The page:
Preserving Chapel Hill's Past

...for future generations.

The Life and Legacy of George Moses Horton,
The Black Bard of North Carolina

Dr. Trudier Harris and Dr. Marion Phillips
Event location: Chapel Hill Public Library
100 Library Drive
Sunday, February 15, 2015, 4:00 PM

We're moving in 2015!
Please consider making an additional contribution when you
renew your membership to help us cover the costs of relocation.

Do you have old Chapel Hill High yearbooks?
We're adding to our online yearbook collection.


Want to know the history of Orange County?
Read all about it in a series of columns
written by our president, Richard Ellington:
Did the Revolutionary War Start in Orange County?
Locavores are nothing new!
Where is/was Jones Ferry?


The Chapel Hill Historical Society was founded in 1966 to research and document the history of Chapel Hill and its surrounding communities, to encourage and assist in the study of local history, and to provide public programs and publications related to the heritage and traditions of the community. Our rich and diverse past programs include a series about the mainline churches of Chapel Hill, an informative lecture about the geological formations in Orange County, and a presentation by local cooks and chefs about local and Southern cuisine. Our annual Town Treasures program recognizes citizens who have served the community with an awards ceremony and in an exhibition of distinctive portraits by local photographer Catharine Carter.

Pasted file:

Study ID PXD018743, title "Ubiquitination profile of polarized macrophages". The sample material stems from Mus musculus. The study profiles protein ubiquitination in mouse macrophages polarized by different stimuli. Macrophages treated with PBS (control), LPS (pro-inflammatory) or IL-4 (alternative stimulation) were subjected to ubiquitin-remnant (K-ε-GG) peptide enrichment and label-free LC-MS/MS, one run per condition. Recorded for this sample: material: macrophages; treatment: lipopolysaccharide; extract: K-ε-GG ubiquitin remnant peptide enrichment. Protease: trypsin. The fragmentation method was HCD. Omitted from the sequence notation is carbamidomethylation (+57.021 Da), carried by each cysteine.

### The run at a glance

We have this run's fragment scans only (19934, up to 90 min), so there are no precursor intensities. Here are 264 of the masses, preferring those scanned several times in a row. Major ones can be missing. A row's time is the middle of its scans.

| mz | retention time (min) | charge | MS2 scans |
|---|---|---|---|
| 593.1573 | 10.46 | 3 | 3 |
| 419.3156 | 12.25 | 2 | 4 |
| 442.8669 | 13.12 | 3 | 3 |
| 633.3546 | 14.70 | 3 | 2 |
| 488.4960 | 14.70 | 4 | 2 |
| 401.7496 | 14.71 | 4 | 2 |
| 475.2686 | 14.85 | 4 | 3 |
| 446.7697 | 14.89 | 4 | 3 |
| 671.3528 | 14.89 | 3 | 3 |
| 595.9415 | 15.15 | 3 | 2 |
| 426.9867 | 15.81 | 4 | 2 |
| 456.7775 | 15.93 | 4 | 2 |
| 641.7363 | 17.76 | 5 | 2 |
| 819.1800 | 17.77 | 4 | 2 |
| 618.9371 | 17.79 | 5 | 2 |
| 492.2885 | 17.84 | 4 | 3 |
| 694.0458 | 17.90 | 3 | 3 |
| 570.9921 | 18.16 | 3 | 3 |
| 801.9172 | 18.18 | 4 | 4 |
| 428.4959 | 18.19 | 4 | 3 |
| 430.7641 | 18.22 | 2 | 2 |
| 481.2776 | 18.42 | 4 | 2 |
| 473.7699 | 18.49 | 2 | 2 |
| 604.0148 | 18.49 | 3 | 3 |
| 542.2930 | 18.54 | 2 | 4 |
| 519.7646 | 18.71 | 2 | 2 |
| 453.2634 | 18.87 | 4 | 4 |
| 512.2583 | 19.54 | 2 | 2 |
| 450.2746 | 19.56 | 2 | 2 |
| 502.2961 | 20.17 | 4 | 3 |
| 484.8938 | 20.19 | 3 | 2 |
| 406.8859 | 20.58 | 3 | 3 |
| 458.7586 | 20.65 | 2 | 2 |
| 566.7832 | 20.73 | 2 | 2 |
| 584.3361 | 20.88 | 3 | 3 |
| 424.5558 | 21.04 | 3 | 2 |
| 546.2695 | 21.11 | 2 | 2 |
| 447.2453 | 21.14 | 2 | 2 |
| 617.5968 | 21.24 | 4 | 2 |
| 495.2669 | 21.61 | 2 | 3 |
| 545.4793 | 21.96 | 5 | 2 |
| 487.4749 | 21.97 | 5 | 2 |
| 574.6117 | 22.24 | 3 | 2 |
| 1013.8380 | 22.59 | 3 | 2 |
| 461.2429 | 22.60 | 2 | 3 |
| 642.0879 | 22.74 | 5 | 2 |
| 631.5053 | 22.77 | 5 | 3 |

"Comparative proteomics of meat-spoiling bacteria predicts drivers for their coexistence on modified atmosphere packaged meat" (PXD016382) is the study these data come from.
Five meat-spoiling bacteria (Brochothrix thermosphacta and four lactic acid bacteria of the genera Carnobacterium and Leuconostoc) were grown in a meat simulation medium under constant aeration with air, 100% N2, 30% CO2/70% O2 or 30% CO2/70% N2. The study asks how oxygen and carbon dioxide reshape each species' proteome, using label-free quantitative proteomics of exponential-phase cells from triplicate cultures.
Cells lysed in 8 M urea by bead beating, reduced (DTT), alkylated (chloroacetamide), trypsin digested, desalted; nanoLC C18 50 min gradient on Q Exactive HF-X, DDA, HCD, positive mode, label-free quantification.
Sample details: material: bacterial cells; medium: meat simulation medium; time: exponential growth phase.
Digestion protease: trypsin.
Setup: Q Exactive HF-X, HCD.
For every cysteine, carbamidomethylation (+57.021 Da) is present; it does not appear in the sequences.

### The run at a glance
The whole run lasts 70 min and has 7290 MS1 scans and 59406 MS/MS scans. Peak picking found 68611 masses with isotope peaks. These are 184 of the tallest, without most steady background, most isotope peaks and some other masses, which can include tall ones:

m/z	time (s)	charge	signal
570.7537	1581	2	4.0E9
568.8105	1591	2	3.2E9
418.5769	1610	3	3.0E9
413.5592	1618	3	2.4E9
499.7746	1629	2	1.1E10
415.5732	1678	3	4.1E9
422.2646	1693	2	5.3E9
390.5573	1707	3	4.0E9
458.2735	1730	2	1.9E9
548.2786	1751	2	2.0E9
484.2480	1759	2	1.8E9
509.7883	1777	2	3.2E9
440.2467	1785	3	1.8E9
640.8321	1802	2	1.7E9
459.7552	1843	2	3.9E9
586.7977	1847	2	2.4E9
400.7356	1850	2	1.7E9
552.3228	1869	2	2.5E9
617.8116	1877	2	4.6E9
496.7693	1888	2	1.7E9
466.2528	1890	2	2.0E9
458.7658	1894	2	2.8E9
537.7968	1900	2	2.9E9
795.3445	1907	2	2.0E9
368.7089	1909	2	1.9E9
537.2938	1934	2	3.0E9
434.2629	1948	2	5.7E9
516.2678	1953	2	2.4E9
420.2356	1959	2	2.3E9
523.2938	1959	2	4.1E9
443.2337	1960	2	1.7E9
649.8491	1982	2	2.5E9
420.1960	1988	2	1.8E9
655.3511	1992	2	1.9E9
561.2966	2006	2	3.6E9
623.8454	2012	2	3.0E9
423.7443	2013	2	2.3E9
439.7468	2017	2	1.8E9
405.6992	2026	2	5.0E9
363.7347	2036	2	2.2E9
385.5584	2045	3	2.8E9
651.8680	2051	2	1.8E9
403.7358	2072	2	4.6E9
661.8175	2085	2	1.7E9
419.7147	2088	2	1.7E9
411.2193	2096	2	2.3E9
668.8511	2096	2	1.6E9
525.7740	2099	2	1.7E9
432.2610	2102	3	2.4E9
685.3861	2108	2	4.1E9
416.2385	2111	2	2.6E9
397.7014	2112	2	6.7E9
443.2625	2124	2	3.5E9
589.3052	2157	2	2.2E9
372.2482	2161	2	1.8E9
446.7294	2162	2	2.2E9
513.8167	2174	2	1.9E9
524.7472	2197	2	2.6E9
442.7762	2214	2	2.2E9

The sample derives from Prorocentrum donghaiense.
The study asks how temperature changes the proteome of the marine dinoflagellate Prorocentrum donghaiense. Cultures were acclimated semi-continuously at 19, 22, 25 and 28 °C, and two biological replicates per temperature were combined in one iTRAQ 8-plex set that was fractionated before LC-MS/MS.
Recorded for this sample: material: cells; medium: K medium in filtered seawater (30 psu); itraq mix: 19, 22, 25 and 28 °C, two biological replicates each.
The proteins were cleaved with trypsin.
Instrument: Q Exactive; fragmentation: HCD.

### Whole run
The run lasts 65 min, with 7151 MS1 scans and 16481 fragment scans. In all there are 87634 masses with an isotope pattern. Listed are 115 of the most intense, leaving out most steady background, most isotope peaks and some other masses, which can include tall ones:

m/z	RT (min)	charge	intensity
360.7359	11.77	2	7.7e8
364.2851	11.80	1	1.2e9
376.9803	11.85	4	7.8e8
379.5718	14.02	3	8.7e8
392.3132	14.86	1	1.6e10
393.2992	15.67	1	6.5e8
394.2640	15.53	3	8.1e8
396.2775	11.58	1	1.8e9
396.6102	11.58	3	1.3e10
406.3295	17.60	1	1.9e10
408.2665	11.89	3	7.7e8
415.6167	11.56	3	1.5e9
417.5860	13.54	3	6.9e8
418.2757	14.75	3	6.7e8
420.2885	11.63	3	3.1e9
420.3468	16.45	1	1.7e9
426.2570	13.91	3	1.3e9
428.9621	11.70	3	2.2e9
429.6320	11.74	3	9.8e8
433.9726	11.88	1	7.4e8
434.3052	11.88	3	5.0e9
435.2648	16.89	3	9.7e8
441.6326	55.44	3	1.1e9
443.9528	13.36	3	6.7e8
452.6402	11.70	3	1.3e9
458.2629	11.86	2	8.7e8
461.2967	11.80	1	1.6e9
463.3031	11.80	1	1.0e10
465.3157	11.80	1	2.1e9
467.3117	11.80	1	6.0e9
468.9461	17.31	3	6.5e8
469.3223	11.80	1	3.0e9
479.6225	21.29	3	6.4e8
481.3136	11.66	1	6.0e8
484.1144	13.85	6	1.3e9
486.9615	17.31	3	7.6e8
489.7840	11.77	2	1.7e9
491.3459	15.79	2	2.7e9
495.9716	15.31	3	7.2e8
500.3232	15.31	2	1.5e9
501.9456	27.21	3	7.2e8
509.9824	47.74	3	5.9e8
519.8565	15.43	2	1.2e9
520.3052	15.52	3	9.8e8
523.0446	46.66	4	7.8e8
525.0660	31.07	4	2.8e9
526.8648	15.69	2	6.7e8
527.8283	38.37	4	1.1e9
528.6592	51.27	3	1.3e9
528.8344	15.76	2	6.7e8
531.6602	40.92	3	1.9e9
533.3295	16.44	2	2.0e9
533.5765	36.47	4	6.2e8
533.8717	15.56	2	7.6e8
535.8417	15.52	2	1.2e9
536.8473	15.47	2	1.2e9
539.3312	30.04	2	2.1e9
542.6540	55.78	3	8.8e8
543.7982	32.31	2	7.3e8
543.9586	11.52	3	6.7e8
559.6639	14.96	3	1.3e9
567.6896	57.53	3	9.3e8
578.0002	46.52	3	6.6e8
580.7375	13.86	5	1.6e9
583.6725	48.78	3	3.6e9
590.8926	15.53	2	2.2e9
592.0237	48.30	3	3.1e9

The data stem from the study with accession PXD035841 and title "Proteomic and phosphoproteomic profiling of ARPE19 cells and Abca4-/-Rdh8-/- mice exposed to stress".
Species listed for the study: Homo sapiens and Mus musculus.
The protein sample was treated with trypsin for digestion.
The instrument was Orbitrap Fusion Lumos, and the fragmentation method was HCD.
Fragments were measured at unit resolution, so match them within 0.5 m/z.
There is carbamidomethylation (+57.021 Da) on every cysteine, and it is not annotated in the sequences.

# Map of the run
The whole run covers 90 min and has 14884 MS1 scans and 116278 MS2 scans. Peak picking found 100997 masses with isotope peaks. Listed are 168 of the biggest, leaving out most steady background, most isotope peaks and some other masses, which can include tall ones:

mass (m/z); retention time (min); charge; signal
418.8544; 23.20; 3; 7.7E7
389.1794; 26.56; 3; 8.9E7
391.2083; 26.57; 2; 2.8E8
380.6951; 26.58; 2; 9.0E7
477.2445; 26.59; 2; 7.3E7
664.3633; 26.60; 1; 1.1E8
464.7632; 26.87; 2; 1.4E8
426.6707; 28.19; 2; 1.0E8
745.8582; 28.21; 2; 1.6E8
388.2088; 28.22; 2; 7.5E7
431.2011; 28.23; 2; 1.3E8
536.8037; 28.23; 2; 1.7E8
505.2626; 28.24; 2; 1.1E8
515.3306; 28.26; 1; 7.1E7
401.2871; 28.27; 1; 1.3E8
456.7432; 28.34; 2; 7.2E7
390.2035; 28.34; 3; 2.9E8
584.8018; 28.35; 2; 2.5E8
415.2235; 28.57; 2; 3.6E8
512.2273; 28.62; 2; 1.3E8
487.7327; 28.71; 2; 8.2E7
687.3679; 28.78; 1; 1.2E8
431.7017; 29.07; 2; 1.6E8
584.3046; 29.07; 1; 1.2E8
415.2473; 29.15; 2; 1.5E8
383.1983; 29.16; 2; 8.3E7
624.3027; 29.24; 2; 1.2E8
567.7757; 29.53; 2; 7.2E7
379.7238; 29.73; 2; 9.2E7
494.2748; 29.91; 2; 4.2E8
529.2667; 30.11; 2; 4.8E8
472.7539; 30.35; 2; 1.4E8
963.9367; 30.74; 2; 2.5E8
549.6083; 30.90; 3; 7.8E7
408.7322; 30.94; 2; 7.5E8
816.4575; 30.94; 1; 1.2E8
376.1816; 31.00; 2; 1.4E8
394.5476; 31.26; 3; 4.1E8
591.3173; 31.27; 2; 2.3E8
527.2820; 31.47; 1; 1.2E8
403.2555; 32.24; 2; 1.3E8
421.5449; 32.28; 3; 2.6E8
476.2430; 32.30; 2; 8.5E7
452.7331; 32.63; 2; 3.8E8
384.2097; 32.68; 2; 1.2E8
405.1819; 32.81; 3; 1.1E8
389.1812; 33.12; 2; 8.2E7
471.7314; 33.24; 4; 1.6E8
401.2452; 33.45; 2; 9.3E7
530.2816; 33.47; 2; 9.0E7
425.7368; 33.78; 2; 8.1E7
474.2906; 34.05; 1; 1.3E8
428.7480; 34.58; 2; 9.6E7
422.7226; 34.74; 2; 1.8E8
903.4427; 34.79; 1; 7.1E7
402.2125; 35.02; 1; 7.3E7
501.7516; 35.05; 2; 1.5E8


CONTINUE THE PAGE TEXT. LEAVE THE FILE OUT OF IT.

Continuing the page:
Many of the programs and events are held in our newly-renovated headquarters at 523 East Franklin, where we maintain books, publications, and research materials for those interested in town history. Among our most exciting recent acquisitions is the entire collection of bound copies of The Chapel Hill News, from 1927 through 2008. In addition to contributing monthly historical columns to The Chapel Hill News since 1999, the Society also has produced and sponsored numerous publications over the years, from These Old Stone Walls, written in 1973 by Phillips Russell, to Rogers Road, a book documenting the growth of an African American community in Orange County, by Emily Eidenier in 2009.



UNC Old Well

Join us for one of our monthly programs, free and open to the public, on the history of the the community. More…

Become a Member

Signing Documents

Becoming a member of the Chapel Hill Historical Society has never been easier! Call or visit us today... More…



Chapel Hill Historical Society offers various publications relating to the histories of Chapel Hill... More…